WASHINGTON – Sen. Dick Durbin, the No. 2 Democrat, accused Republicans of putting seniors and military families at risk by siding with President Bush against a measure to prevent Medicare cuts.
Durbin, D-Ill., used a Saturday national radio address to call on Republicans to back the bill to stave off a 10.6 percent cut in Medicare payments to doctors.
It passed the House overwhelmingly last week in defiance of Bush's threat to veto it, but it fell just one vote short of the 60 it needed to advance in the Senate, with most Republicans voting "no."
"It's time for the Republican senators who are filibustering this measure to put our seniors and our military families ahead of private insurance companies and let the Senate pass this bill as soon as possible," Durbin said.
Bush and Senate Republicans don't like the bill because it includes offsetting cuts to insurance companies that use Medicare money to offer private health care coverage to about 20 percent of seniors.
The lower fees to doctors went into effect July 1, but Medicare officials are holding off processing new claims, hoping that Congress will act within the next few weeks to restore the higher payments. Many health plans, including the government program covering military personnel, tie their payment rates to Medicare's.
In a letter to Democratic leaders on Thursday, Republicans called for a monthlong extension to buy time to write a bill Bush would sign.
"The millions of beneficiaries who depend on Medicare and the providers who treat them are not political pawns in a partisan game, and Congress should not treat them that way," said the letter, signed by Sen. Mitch McConnell, R-Ky., the minority leader.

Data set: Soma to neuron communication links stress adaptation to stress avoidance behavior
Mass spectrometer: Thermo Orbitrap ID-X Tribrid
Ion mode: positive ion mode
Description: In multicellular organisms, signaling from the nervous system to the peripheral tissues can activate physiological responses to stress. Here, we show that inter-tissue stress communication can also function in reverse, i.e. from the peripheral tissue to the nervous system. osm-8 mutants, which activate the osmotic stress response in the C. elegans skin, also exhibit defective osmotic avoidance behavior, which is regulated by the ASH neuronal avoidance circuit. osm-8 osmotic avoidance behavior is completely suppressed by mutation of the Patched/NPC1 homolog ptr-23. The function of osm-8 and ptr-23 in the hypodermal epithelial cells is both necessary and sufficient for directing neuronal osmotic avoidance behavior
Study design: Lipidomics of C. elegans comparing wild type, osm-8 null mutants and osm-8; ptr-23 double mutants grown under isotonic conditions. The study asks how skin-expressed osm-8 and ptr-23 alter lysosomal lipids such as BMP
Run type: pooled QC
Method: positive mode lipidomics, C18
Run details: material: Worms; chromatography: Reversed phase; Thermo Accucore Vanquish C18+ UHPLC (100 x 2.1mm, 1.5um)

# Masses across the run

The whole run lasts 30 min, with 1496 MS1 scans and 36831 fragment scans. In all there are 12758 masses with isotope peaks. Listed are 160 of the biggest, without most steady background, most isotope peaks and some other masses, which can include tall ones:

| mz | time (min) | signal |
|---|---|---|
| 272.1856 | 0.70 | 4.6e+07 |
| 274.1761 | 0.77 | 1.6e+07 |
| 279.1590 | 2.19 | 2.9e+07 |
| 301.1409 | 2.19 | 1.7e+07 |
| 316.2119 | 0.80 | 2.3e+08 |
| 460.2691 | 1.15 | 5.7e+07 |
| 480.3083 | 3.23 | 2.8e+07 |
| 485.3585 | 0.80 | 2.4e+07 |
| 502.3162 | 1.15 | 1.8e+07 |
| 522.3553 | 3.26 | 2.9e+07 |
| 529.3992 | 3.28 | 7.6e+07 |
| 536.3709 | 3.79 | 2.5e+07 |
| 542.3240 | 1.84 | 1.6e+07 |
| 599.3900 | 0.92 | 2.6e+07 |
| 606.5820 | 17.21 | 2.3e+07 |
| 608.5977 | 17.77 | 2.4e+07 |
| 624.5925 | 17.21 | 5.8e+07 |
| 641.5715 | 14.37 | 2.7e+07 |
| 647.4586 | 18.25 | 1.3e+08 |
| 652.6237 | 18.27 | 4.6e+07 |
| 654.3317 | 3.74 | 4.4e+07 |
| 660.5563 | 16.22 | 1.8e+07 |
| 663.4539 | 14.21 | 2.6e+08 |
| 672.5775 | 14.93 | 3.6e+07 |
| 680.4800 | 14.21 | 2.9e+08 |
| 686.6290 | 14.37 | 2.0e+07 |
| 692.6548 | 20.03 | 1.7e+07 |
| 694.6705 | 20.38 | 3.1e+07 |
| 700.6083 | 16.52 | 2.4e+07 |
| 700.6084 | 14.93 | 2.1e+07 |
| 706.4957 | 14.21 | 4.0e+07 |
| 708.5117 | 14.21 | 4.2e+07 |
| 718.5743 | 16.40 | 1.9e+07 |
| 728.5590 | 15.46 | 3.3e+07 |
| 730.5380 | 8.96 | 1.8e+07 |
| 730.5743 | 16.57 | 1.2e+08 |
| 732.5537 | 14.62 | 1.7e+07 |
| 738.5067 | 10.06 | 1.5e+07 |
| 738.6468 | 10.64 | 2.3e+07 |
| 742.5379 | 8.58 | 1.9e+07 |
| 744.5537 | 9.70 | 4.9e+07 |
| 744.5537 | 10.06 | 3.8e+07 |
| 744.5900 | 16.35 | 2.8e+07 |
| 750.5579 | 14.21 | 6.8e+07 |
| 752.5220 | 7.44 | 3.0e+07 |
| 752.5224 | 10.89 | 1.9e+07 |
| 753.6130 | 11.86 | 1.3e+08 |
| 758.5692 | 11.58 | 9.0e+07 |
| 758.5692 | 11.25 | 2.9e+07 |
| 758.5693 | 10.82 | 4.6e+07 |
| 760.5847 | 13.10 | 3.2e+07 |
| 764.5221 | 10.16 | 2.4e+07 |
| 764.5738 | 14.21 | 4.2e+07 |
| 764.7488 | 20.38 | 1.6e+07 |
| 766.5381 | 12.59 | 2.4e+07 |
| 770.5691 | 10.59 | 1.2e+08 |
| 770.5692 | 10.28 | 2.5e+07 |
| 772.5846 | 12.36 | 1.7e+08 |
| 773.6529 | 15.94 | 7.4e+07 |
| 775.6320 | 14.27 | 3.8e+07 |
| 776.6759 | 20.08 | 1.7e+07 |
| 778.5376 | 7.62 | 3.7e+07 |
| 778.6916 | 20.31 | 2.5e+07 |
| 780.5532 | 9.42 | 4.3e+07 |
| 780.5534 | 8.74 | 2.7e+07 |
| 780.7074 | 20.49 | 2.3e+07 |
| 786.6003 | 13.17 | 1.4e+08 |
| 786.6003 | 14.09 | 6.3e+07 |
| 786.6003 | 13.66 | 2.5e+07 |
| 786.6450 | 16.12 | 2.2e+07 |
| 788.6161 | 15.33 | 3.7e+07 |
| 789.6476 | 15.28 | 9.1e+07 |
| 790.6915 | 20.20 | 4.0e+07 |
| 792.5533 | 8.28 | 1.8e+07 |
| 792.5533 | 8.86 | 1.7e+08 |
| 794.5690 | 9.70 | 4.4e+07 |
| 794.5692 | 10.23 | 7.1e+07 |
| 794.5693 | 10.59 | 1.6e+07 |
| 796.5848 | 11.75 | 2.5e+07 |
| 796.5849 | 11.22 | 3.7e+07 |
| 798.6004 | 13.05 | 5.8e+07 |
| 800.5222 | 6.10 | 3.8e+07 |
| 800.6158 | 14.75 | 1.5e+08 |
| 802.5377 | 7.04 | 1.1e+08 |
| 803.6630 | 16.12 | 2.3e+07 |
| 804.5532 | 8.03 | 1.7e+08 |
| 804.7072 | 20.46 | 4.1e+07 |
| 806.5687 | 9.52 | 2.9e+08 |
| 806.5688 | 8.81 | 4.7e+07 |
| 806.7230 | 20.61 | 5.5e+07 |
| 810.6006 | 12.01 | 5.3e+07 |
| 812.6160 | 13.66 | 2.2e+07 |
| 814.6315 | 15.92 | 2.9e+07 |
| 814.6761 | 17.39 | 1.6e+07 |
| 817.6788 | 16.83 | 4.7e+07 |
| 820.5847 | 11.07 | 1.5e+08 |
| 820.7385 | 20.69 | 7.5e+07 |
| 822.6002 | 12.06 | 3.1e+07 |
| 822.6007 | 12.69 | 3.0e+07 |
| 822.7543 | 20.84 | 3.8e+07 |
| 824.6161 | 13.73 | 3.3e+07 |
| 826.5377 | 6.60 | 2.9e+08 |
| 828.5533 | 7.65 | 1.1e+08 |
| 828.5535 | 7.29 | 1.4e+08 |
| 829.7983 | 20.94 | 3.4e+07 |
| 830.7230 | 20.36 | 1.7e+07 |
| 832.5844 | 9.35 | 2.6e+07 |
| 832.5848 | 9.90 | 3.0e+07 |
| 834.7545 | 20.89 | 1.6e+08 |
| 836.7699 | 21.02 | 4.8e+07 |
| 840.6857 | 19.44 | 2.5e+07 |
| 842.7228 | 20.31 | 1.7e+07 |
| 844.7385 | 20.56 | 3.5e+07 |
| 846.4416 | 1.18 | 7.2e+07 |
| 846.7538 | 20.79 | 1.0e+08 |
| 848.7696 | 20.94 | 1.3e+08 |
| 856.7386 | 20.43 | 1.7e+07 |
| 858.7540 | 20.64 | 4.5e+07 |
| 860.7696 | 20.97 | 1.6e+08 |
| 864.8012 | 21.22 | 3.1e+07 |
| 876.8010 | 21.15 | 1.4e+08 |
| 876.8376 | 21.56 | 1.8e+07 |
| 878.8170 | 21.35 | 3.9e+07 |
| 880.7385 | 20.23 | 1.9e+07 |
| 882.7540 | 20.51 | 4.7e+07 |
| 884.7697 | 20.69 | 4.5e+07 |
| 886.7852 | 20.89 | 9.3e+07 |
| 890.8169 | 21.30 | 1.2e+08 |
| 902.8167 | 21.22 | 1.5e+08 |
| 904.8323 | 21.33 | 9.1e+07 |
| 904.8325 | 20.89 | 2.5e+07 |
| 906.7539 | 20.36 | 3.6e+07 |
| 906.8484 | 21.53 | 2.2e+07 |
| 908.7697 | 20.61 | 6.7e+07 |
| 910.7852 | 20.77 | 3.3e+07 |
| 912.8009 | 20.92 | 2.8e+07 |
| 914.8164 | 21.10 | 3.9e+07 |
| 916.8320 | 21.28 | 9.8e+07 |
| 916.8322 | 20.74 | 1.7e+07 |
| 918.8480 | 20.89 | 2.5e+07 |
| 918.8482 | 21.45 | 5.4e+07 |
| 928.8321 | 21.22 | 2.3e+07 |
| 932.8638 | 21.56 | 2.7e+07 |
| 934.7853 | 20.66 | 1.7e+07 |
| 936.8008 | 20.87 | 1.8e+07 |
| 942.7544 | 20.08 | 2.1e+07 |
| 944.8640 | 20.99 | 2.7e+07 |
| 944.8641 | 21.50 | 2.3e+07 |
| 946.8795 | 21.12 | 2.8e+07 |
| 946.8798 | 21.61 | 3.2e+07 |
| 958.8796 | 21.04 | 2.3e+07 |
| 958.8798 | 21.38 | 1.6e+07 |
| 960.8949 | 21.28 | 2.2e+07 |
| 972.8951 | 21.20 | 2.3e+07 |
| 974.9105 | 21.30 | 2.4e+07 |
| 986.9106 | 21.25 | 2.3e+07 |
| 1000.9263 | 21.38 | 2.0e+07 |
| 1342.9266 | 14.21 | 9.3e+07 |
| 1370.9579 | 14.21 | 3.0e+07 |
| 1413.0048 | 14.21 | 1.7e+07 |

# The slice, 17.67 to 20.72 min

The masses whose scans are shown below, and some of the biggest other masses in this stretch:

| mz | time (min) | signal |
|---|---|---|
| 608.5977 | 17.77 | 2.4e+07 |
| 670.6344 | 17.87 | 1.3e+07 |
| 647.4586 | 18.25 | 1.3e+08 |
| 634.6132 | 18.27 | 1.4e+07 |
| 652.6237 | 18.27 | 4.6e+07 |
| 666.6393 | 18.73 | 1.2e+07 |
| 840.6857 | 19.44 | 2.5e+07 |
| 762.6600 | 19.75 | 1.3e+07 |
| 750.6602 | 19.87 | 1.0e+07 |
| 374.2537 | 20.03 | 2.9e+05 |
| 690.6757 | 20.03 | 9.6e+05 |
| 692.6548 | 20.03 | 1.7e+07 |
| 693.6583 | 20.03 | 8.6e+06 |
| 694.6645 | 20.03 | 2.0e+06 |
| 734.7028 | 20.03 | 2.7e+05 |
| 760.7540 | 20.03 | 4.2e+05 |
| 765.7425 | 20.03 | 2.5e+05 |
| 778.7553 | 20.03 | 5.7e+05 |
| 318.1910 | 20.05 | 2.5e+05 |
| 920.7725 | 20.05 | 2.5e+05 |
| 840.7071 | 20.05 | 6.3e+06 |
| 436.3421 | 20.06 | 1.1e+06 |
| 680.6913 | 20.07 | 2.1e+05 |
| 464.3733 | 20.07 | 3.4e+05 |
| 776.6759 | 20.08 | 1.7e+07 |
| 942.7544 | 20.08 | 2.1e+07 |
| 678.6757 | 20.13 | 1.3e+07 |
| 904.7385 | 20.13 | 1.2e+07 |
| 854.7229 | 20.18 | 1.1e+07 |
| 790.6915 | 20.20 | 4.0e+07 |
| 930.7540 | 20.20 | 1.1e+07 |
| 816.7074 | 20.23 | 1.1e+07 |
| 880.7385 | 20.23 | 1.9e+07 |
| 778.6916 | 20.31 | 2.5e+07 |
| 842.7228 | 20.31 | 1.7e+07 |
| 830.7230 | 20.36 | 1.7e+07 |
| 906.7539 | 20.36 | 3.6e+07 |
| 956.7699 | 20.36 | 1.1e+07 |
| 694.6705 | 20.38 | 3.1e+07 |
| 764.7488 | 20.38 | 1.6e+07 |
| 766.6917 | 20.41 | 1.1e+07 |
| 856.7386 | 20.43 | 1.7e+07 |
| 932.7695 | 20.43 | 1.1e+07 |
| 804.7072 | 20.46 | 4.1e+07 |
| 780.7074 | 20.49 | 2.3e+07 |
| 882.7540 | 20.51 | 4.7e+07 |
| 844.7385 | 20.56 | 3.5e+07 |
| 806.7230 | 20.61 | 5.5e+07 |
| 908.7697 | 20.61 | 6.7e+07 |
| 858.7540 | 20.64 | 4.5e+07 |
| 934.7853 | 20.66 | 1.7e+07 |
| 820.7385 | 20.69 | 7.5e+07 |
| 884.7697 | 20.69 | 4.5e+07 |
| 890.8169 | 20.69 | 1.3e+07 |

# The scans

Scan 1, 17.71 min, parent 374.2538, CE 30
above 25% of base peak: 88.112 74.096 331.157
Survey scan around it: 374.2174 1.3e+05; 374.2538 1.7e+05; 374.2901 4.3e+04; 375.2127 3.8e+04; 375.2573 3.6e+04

Democratic leaders intend to use the impending deadline to pressure Republicans, particularly those facing steep re-election challenges, to switch their votes or be accused of hurting seniors and others. Senate Majority Leader Harry Reid, D-Nev., plans a second vote on the measure as early as next week.
The Medicare bill is just one area in which Republicans and Democrats are battling over spending offsets. Democrats insist on pairing legislation to extend expiring tax cuts with tax increases elsewhere to prevent a rise in the deficit, and Republicans have steadfastly opposed such hikes.
McConnell offered to accept some tax increases if Democrats would agree to reduce spending on domestic programs.
Reid quickly rejected the proposal. In a statement, he said Republicans were choosing to "cut programs to help working families, seniors and veterans in need of health care" to protect multinational companies that would benefit from extending the tax cuts.